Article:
There has been a lot of discussion recently about relaxing the building height restrictions in the District. The original height limits were put in place, in response to the construction of the Cairo apartment building, located at 1615 Q Street, NW. The construction of the Cairo was completed in 1894 and the District residents at that time were upset by the 164 foot building, which dwarfed the existing construction in the city. In response to the Cairo, the Commissioners of the District, who governed the city at the time, decided that no commercial building should be taller than 110 feet and no residential building should be taller than 90 feet, or taller than the size of the width of the street, which ever was smaller.
The law was later amended by an act of Congress in 1899 to allow commercial buildings, fronting a 160 foot street to reach a height of 130 feet, and the previous street width limitation was eliminated. The law was later amended by the Heights of Buildings Act of 1910. This new law stated that any building built in the city could not be taller than the width of the adjacent street, plus 20 feet. In addition, buildings adjacent to residential streets could not be taller than 90 feet and buildings adjacent to a commercial street could not be taller than 130 feet.
There is an exception in the law for buildings along Pennsylvania Avenue between the White House and the Capitol, where buildings can reach a height of 160 feet. This exception was built into the law to accommodate the old Raleigh Hotel, which was rebuilt in 1911. The old Raleigh Hotel no longer exists, but the exception to the citywide height limit remains. There are also exceptions in the law that exist for spires, towers, domes, minarets, pinnacles, penthouses over elevator shafts, chimneys, smokestacks, and fire sprinkler tanks that are approved by the Mayor of the District of Columbia. In addition, exceptions to the law were made for the construction of the National Cathedral and the National Shrine of the Basilica.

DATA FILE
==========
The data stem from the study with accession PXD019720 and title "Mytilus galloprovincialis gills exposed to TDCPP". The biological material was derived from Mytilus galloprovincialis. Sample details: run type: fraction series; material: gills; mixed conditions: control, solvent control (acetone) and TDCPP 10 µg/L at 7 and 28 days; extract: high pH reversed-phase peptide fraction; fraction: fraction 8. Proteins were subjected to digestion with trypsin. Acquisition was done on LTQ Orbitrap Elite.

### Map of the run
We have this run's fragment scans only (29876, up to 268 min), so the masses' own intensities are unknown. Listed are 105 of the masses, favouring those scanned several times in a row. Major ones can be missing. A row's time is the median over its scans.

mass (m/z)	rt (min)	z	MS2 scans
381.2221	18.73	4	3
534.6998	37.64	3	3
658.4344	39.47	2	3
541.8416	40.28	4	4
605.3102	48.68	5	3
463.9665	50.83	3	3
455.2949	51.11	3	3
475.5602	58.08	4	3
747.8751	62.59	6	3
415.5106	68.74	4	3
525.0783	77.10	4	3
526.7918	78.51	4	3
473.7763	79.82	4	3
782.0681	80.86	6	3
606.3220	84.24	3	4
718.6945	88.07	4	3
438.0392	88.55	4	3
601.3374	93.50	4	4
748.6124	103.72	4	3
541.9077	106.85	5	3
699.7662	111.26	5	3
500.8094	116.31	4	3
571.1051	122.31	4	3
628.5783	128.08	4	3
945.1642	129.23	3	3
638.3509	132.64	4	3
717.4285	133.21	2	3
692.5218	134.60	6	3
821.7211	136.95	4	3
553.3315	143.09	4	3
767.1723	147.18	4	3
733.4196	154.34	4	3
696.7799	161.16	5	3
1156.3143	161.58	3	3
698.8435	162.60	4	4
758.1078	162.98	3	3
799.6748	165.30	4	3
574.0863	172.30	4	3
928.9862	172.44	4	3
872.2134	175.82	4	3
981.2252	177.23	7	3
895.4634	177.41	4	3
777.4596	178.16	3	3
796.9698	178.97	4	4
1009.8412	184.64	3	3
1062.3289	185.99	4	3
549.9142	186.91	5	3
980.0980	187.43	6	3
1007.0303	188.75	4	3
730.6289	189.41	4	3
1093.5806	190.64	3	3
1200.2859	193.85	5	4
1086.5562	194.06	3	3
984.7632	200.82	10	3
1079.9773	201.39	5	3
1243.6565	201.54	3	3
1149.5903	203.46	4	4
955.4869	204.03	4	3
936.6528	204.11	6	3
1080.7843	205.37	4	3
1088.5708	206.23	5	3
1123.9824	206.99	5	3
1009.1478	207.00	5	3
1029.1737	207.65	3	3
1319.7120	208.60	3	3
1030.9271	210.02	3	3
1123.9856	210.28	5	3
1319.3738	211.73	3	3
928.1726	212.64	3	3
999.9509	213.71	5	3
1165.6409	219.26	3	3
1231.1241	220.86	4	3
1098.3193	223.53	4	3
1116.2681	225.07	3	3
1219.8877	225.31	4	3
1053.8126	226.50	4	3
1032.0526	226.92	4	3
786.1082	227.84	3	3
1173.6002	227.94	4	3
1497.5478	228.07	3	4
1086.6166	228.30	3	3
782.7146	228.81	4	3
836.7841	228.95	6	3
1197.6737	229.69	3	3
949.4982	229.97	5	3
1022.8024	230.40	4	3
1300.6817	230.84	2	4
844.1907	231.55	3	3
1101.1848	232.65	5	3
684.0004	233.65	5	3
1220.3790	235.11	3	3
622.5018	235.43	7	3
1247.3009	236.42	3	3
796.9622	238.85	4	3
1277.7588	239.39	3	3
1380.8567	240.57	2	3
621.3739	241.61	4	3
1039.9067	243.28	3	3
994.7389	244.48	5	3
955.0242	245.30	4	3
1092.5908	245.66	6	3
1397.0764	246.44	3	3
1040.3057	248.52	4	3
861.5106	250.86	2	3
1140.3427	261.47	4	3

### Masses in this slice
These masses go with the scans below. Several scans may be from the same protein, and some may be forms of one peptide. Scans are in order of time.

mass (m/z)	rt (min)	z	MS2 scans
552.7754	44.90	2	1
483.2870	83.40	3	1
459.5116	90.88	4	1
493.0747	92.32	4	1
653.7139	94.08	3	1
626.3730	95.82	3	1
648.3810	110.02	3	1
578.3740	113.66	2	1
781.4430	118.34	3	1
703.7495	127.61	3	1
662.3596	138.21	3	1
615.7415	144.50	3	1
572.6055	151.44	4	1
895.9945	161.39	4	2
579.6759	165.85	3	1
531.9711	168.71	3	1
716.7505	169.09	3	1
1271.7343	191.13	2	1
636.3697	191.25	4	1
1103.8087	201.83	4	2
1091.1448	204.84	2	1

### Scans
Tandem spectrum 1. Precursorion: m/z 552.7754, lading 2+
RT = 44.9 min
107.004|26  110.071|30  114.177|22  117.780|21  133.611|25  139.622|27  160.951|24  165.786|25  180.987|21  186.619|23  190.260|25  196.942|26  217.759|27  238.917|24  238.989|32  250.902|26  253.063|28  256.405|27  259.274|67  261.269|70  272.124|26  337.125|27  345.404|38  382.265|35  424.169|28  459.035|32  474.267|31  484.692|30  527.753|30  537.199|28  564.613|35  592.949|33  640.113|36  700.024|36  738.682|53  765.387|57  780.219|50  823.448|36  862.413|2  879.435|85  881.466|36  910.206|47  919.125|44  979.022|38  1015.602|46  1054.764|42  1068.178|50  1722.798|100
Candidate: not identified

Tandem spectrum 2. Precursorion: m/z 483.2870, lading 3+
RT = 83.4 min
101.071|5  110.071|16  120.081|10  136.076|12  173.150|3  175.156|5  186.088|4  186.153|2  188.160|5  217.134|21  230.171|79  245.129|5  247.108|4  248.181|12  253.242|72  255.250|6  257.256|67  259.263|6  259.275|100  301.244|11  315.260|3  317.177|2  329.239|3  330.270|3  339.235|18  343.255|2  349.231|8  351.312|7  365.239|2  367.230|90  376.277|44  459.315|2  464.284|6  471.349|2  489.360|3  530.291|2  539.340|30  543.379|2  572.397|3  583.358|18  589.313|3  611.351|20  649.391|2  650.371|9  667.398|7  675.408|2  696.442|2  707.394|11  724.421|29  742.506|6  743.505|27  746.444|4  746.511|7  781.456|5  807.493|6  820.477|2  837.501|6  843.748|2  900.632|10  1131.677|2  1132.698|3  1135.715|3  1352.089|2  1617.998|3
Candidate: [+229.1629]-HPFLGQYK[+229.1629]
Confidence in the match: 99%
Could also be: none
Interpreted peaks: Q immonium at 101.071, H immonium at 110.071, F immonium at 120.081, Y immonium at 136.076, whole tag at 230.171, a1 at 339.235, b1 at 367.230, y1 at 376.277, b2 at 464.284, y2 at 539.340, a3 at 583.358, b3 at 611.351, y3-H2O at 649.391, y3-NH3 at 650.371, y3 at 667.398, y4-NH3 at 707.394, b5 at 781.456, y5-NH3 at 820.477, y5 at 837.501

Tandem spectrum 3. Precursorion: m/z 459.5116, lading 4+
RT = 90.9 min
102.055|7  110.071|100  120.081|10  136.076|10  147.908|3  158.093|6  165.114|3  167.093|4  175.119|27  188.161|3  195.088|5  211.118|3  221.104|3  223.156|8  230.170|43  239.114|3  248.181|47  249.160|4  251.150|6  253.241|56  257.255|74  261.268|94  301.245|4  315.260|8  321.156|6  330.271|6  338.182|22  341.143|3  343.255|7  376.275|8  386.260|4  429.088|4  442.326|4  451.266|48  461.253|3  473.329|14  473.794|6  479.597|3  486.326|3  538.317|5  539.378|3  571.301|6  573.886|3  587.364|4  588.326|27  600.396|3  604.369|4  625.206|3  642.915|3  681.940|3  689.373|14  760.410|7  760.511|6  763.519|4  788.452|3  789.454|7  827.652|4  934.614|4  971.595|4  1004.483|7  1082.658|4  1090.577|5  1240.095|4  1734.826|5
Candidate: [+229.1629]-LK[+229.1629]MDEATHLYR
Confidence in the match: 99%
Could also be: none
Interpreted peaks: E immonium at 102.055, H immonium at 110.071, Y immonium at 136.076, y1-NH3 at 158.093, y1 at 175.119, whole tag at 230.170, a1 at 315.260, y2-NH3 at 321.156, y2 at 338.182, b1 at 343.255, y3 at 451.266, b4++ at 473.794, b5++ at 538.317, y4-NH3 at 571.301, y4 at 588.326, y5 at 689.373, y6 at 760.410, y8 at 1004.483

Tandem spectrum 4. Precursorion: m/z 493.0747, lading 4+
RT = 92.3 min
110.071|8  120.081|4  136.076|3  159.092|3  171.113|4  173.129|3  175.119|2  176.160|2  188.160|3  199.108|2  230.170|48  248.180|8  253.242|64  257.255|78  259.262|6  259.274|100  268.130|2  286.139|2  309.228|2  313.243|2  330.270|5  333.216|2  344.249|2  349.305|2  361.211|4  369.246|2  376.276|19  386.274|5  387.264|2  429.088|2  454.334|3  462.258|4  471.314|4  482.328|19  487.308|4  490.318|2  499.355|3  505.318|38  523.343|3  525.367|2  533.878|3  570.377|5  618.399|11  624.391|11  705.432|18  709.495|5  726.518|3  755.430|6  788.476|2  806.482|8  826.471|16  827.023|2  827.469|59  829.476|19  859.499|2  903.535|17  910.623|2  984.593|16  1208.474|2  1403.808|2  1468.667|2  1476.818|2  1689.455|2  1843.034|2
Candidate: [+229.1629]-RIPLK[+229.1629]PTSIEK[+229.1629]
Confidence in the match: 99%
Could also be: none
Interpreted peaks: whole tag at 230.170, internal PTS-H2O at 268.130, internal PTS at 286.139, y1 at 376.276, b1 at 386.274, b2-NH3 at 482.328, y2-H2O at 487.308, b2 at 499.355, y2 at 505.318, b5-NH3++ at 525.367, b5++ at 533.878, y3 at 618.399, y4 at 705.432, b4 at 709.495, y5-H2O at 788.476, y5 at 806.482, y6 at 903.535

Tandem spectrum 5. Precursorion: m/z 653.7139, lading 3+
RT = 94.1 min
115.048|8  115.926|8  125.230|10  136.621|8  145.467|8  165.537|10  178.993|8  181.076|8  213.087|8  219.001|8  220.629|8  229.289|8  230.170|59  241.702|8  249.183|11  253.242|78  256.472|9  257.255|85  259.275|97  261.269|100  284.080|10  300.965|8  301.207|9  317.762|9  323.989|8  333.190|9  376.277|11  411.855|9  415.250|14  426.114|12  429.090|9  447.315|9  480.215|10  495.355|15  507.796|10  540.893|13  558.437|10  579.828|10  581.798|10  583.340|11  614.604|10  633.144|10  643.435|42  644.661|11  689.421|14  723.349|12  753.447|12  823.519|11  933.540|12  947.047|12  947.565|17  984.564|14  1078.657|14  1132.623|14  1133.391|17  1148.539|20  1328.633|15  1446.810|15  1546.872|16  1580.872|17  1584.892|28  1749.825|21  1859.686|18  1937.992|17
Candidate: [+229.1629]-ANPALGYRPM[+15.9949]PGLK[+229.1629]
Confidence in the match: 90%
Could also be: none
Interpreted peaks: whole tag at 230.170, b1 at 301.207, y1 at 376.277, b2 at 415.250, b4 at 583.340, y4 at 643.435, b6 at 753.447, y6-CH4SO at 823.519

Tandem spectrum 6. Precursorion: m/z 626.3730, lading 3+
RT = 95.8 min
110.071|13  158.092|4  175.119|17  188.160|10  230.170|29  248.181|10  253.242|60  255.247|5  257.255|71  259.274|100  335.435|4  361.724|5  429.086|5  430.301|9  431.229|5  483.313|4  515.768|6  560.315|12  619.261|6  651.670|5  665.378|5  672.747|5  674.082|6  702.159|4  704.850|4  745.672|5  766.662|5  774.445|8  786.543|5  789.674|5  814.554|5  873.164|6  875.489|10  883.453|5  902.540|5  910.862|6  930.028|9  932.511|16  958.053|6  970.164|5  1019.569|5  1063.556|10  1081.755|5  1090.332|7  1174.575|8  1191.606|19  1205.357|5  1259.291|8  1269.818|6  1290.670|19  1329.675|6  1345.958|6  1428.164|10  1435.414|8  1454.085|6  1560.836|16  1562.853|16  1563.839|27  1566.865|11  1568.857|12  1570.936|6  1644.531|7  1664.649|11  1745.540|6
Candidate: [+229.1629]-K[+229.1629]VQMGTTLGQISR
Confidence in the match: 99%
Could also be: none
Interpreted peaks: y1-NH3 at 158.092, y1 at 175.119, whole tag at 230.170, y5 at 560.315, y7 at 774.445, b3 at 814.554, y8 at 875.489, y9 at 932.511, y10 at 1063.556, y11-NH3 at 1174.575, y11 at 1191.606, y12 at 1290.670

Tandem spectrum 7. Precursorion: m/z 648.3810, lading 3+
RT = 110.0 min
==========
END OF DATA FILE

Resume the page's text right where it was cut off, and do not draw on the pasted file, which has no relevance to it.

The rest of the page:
The aesthetics of the city have grown up around that height limit ever since many residents value the lower height and density of the city, especially around historic areas and the mall and believe that loosening the height restrictions would lead to Washington losing its current character, its scenic vistas and quiet low density residential neighborhoods.
The proponents of loosening the building height restrictions, including Mayor Gray and Republican Congressman Darrell Issa, argue that the district is running out of space in the downtown central business district to build, which is driving up rents and making it more difficult to attract businesses, residents and tourists to the city. Those arguing for changes to the current rule are not looking to change the height restrictions close to the mall or in historic neighborhoods like Georgetown.
The proposed changes to the central business district are not dramatic, possibly raising the current height limit by one story. Some argue that more dramatic changes to the law should be made for areas further from downtown, which are currently zoned for high density use. If such changes were enacted, it would allow significantly taller buildings to be built along major corridors running out into NW, SE and NE, like New York Avenue and Connecticut Avenue, or in the new development that is happening at the Old Saint Elizabeth’s Hospital site.; The increase in building heights away from downtown could help the District compete for jobs and building projects with areas in Maryland and Virginia, like Rosslyn, Crystal City, Tyson’s Corner, Bethesda and Silver Spring.
This is an ArcGIS online map and blog that explores the debate over raising the building height limit in Washington, DC.